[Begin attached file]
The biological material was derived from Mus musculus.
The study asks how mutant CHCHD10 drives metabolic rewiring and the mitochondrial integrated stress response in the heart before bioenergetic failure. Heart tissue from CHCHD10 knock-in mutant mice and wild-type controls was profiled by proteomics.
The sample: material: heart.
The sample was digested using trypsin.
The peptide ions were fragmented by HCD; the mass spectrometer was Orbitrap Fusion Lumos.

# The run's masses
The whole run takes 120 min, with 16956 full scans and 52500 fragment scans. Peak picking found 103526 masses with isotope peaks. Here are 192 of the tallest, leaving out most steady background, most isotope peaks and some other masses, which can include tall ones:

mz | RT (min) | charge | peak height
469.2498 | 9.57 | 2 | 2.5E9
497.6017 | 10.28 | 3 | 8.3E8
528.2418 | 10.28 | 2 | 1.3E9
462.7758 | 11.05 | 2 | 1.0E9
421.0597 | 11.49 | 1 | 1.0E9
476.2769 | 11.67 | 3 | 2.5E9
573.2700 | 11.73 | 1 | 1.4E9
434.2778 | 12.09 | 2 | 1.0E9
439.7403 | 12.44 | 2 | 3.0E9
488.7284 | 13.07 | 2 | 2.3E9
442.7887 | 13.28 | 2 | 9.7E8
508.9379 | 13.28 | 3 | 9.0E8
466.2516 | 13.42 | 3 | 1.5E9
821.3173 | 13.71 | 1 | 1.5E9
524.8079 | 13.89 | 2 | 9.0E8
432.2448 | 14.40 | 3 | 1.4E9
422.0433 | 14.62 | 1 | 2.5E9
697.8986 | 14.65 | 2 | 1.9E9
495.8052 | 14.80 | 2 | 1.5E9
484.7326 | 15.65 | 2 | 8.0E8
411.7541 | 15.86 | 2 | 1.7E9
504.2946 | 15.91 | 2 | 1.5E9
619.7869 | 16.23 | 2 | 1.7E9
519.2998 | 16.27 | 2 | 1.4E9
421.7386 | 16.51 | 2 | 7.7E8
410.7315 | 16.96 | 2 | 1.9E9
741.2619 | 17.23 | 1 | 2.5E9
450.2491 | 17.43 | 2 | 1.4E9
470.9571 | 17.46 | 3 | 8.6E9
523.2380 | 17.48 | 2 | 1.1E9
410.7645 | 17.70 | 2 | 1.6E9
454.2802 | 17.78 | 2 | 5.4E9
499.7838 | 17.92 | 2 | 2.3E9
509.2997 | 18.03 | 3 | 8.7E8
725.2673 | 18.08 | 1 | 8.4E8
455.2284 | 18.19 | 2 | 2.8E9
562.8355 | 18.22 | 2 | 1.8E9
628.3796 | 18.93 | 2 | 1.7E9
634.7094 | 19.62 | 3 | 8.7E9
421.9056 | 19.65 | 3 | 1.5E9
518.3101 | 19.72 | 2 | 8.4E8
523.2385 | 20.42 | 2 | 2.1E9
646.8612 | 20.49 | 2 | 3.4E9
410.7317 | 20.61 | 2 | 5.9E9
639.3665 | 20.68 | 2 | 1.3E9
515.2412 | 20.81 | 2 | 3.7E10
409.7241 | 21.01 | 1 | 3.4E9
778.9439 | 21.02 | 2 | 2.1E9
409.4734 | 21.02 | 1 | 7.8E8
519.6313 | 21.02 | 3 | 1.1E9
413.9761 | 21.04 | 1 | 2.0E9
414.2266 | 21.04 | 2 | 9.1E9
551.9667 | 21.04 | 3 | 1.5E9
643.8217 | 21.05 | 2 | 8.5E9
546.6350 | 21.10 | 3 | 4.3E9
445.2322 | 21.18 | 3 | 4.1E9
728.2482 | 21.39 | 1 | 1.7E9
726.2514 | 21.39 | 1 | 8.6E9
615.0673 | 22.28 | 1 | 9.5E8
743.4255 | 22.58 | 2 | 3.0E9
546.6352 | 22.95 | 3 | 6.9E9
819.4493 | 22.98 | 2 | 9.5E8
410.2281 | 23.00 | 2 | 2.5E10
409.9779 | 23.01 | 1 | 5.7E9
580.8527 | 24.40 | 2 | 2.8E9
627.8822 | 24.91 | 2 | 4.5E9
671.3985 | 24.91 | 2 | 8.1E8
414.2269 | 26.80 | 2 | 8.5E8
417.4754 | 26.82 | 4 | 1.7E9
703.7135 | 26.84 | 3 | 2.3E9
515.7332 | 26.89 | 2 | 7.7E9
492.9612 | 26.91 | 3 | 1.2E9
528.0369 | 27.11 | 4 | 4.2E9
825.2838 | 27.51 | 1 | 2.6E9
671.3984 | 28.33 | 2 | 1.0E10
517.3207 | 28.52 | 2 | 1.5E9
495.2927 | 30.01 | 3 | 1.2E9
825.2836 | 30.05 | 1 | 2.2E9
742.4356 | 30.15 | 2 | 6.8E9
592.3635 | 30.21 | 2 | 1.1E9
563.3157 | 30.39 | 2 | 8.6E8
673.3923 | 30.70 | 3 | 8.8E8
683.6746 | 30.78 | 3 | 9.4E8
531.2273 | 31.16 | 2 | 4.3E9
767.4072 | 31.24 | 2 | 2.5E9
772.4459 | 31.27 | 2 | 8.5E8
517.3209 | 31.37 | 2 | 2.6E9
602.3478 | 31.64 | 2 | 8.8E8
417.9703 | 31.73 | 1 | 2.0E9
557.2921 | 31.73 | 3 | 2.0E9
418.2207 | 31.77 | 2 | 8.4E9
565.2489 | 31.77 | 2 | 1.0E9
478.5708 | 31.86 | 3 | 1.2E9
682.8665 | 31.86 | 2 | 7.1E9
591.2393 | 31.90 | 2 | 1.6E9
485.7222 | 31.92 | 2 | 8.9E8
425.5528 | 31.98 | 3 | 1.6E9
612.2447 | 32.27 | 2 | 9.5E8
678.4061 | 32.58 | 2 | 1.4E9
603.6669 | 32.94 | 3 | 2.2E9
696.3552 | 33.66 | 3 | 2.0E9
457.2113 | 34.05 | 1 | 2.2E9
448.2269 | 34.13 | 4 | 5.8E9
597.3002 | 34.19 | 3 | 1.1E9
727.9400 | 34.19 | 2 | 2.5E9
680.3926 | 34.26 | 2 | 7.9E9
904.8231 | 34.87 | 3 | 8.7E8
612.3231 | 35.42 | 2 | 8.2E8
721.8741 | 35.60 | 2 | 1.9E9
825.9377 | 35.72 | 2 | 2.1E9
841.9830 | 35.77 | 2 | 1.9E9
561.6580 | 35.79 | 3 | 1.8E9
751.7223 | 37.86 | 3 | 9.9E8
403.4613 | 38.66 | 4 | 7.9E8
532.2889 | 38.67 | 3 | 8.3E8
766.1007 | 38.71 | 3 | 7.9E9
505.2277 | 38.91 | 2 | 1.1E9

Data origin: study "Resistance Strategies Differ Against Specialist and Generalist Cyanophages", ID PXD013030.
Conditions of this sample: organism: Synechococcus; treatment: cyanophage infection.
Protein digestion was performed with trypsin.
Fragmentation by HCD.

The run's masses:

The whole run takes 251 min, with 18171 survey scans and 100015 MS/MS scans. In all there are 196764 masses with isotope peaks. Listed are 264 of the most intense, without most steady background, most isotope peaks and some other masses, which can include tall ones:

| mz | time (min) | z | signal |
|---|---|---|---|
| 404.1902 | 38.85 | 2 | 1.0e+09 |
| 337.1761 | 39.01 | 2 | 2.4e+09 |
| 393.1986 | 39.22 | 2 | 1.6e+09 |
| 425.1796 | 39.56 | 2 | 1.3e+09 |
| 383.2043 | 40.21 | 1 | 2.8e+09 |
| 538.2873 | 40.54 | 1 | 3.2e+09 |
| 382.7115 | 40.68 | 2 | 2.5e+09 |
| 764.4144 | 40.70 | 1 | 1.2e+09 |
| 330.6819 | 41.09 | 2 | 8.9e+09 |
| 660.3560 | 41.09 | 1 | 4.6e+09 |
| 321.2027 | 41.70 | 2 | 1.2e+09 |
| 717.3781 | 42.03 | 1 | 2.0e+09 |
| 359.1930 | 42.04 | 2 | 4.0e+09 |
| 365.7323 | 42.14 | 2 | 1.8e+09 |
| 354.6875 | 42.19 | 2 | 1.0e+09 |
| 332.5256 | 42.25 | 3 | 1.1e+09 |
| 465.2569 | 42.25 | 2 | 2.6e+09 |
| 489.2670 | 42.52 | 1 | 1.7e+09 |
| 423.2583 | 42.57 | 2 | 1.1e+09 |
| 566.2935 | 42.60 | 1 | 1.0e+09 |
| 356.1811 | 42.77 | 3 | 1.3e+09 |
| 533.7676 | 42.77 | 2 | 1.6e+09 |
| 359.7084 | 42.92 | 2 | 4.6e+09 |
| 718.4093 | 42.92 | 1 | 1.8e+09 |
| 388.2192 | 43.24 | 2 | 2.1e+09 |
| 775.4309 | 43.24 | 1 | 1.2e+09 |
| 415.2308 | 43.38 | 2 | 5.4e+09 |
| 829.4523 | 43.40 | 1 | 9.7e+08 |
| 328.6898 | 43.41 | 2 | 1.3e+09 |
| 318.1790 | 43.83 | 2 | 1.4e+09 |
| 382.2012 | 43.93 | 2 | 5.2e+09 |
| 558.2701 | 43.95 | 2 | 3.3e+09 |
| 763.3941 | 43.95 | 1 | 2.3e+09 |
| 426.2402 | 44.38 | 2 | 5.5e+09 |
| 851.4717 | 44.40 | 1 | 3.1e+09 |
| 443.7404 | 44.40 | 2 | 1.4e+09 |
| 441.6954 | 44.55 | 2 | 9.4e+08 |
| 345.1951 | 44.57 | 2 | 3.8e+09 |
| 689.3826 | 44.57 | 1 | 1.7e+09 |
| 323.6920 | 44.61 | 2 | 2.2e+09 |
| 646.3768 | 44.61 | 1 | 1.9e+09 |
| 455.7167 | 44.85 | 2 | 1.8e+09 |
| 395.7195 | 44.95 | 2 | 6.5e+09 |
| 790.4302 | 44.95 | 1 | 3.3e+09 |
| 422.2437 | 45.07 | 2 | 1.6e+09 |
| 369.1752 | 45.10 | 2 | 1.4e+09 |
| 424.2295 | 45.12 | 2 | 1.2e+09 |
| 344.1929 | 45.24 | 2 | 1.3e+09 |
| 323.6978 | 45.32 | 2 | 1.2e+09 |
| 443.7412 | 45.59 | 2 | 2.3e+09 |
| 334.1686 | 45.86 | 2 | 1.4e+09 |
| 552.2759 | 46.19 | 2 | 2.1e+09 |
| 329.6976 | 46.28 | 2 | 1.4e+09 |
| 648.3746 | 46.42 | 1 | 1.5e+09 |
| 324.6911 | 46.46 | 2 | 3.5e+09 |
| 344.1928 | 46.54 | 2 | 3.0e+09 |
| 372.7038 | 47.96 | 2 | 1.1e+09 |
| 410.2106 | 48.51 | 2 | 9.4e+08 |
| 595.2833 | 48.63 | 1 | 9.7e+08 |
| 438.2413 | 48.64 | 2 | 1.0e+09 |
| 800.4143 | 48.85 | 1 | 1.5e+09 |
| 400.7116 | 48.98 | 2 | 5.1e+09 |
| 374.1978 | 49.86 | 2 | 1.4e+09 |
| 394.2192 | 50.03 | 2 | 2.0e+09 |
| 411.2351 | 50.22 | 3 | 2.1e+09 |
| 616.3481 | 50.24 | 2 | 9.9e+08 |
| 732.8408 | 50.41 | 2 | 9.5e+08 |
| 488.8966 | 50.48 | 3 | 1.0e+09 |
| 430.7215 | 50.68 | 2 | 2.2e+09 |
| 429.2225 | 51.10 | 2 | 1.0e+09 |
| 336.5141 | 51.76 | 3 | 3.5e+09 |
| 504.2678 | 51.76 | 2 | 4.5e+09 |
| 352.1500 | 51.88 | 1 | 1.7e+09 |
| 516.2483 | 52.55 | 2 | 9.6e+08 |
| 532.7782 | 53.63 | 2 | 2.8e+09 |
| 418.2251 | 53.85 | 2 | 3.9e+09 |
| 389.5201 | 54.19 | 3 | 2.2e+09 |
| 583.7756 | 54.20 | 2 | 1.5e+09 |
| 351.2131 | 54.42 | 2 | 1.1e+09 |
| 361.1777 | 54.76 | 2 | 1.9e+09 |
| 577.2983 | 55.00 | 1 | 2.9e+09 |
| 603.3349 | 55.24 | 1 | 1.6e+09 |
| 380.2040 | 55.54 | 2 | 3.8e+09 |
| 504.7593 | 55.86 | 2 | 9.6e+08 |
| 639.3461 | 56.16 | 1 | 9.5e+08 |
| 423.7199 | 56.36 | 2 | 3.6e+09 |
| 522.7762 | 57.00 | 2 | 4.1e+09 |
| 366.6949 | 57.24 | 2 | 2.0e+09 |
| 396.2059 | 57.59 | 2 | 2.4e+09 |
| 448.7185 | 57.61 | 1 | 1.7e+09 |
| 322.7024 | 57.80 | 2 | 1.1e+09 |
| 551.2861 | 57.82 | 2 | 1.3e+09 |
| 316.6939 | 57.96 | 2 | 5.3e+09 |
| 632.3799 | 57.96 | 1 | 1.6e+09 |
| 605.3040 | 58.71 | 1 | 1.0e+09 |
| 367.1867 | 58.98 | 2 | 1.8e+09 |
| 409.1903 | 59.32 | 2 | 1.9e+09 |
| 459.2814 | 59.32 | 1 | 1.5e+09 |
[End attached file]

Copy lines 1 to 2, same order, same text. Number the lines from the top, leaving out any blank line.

The biological material was derived from Mus musculus.
The study asks how mutant CHCHD10 drives metabolic rewiring and the mitochondrial integrated stress response in the heart before bioenergetic failure. Heart tissue from CHCHD10 knock-in mutant mice and wild-type controls was profiled by proteomics.